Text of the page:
A Twin Cities personal injury attorney admitted in federal court Monday to participating in a scheme to defraud auto insurance companies through bogus health care claims.
William Kyle Sutor III, a 37-year-old St. Louis Park lawyer, told U.S. District Judge Nancy Brasel the scheme started with “runners” who brought him clients who had been victims of car accidents. The clients all had no-fault insurance policies, which, under Minnesota law, must provide a minimum of $20,000 medical benefit expenses.
On three separate occasions, Sutor worked with two chiropractors, unnamed in court documents, also in on the scheme. Sutor paid the runners $300 per client, and chiropractors paid between $1,000 and $1,500, Sutor said.
Then Sutor billed the insurance companies for chiropractic services that he knew the patient never received.
Sutor tried to conceal the scheme by paying runners in cash or in checks made out to business entities for seemingly legitimate services like translation or investigation, according to the plea agreement. “In reality, as the defendant knew, the payments were not for those legitimate services but instead were simply in exchange for the client referral.”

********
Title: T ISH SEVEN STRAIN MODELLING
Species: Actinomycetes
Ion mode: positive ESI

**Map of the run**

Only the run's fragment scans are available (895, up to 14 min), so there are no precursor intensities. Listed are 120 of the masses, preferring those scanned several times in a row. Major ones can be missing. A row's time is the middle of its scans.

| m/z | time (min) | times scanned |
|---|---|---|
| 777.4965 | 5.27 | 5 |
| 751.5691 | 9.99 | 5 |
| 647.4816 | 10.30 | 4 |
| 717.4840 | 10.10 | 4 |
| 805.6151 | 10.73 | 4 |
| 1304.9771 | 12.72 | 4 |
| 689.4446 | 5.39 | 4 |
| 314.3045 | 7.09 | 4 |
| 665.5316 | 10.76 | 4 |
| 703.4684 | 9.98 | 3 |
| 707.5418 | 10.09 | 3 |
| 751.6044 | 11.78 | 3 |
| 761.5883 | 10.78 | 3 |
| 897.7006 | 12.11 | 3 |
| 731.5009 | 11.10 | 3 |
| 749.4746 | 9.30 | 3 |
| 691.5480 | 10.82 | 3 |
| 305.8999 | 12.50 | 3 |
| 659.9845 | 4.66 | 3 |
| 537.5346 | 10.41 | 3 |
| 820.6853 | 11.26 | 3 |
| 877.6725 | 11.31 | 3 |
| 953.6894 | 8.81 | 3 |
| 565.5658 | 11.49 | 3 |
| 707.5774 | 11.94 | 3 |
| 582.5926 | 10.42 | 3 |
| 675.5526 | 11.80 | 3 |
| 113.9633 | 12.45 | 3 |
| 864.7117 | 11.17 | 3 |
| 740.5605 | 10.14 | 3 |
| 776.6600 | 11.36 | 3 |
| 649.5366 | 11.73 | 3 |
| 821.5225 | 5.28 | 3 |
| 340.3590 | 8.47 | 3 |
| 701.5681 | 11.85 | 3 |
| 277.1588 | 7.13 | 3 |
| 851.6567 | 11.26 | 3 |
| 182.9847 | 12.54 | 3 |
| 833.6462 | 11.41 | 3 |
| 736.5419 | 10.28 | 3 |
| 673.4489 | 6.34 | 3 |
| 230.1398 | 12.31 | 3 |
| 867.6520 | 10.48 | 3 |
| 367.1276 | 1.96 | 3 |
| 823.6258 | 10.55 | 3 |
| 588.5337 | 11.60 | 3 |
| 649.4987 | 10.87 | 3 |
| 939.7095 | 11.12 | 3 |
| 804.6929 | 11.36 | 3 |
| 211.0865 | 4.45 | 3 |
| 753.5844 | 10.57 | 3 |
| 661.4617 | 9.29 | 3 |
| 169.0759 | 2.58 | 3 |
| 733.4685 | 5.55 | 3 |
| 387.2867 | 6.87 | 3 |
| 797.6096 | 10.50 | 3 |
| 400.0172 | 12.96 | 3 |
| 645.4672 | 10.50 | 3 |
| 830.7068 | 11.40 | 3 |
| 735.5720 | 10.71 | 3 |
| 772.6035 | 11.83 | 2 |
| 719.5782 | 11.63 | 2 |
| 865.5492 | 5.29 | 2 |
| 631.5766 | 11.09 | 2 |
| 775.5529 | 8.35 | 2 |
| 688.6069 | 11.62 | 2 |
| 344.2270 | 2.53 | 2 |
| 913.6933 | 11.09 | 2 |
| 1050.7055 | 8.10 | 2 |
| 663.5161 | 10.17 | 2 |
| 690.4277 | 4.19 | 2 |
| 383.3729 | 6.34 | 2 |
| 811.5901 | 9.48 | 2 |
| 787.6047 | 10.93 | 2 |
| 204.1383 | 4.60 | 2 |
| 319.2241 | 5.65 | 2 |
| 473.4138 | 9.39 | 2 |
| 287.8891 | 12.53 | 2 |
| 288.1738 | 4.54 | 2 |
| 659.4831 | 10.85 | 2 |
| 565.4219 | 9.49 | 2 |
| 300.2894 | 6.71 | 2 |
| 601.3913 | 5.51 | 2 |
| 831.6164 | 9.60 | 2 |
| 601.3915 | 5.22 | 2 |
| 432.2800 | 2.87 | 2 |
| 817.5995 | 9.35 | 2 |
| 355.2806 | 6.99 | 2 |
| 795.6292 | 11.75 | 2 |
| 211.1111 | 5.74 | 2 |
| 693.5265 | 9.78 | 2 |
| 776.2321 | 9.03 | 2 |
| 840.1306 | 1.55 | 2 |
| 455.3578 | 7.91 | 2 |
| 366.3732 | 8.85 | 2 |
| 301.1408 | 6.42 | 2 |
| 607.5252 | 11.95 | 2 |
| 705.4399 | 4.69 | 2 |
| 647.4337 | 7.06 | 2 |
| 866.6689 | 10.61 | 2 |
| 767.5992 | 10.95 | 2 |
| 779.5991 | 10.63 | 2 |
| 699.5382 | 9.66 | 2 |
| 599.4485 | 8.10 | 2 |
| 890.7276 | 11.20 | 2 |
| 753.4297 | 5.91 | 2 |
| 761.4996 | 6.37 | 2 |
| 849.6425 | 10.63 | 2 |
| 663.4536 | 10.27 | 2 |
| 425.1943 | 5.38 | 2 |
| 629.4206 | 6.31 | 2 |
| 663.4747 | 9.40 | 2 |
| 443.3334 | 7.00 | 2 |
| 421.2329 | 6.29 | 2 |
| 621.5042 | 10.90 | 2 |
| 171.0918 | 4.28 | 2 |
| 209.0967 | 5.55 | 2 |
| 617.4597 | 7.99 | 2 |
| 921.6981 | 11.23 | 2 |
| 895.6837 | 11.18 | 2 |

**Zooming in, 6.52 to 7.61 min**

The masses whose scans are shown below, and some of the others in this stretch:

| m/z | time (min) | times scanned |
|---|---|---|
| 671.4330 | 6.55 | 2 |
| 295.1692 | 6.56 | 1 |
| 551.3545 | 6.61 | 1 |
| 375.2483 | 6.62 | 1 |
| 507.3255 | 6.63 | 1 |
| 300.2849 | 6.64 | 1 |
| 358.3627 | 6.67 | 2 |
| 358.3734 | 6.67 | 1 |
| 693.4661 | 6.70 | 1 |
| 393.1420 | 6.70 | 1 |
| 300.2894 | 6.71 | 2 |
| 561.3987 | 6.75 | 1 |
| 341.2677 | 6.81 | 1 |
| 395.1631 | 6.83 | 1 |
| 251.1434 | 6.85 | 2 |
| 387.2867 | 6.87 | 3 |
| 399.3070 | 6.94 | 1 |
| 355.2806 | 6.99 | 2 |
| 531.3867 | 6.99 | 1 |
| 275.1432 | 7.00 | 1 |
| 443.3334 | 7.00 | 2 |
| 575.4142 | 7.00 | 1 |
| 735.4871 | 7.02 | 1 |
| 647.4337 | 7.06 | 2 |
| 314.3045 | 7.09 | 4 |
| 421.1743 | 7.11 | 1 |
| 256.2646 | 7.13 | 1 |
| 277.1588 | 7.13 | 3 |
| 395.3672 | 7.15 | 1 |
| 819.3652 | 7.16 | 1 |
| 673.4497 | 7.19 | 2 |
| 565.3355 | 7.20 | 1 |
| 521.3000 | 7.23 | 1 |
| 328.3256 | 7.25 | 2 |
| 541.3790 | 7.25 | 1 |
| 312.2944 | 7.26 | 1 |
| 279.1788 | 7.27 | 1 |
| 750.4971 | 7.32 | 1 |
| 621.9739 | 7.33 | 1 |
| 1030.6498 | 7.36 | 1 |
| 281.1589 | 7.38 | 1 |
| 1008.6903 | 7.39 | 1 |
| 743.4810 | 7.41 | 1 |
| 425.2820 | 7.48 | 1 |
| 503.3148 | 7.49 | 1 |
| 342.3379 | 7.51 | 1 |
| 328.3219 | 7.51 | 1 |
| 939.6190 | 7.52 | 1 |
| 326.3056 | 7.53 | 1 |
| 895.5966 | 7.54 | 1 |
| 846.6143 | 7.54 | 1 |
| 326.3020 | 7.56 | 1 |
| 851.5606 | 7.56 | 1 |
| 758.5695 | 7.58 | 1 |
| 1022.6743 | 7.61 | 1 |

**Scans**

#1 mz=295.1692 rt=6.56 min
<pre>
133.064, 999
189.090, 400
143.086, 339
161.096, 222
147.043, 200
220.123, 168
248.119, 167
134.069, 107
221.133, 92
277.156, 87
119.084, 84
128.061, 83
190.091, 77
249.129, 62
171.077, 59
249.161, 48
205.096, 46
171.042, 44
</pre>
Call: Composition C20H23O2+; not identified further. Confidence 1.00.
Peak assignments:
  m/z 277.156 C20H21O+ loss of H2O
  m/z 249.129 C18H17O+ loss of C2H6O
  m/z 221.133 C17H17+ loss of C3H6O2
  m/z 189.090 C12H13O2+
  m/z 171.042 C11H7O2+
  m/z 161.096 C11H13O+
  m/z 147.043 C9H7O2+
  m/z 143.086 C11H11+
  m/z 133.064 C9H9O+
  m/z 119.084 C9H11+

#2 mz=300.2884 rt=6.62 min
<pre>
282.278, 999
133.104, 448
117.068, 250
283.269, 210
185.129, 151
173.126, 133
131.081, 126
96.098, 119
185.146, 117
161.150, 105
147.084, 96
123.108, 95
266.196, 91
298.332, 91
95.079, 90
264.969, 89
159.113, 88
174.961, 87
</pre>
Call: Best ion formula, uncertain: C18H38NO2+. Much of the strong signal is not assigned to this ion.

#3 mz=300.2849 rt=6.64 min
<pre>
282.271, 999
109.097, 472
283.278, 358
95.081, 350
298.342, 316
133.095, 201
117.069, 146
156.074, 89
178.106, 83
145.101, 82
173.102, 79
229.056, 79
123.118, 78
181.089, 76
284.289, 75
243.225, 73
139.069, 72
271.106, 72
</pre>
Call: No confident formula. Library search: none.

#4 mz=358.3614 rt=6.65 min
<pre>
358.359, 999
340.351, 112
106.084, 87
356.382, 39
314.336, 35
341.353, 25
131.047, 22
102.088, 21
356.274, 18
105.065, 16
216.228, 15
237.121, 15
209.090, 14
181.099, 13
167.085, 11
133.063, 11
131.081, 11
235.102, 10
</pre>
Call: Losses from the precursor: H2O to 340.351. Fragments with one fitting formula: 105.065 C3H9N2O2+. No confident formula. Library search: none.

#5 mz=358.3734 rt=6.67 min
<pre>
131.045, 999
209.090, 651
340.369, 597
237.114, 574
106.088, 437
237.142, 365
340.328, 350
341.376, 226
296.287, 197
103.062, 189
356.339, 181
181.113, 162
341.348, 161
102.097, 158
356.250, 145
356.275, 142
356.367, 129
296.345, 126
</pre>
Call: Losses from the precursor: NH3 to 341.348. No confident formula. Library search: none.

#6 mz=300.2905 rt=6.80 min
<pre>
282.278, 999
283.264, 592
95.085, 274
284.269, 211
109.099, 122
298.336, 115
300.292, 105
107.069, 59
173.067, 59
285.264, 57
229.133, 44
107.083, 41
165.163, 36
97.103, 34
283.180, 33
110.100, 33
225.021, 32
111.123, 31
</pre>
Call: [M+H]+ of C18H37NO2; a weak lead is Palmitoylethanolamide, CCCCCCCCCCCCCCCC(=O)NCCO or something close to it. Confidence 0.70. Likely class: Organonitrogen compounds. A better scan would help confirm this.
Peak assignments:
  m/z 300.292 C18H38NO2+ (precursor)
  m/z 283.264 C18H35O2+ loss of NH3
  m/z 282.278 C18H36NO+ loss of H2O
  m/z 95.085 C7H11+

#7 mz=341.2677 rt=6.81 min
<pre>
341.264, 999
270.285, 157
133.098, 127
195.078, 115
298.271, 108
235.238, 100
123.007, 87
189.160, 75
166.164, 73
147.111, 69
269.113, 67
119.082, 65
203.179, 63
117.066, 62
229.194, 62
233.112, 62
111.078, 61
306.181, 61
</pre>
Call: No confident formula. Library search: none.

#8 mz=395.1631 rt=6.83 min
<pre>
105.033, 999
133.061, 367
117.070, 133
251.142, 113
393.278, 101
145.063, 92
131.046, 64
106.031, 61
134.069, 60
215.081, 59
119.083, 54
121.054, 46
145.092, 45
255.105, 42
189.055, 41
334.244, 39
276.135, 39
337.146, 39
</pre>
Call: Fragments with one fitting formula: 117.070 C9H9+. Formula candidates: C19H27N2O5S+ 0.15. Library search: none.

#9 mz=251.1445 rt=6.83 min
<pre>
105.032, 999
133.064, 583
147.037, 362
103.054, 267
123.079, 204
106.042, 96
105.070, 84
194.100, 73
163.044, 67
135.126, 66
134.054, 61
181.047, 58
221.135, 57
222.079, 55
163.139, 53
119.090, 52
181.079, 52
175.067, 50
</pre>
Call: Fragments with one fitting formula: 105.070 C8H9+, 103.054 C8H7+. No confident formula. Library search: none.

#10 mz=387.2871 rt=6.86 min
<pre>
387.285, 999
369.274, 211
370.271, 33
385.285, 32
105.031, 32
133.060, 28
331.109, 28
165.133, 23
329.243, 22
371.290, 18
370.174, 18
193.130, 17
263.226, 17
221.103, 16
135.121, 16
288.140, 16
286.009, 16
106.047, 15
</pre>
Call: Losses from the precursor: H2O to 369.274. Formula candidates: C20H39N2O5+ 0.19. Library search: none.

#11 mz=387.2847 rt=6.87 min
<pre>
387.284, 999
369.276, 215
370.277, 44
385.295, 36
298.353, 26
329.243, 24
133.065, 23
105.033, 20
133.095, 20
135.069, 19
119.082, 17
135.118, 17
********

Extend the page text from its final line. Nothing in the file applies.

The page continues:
In June 2015, a runner brought Sutor a prospective client. The following April, Sutor submitted a letter to the insurance company falsely stating the client, who was actually an undercover agent, had received chiropractic treatment totaling $24,000 to settle a bodily injury claim.
Per the agreement, Sutor pleaded guilty to one count of conspiracy to commit health care fraud. The crime carries a maximum of 10 years in prison and $250,000 in fines. In light of Sutor’s cooperation with law enforcement, prosecutors are asking for 10 to 16 months, plus up to $55,000 in fines and $14,600 in restitution, according to the plea agreement.
Brasel will determine the final sentence at a later date. In the meantime, Brasel released Sutor on his own recognizance.
Sutor, who graduated from Hamline University School of Law School in 2008, specializes in personal injury cases, such as car accidents, bicycling accidents and falls, according to his website.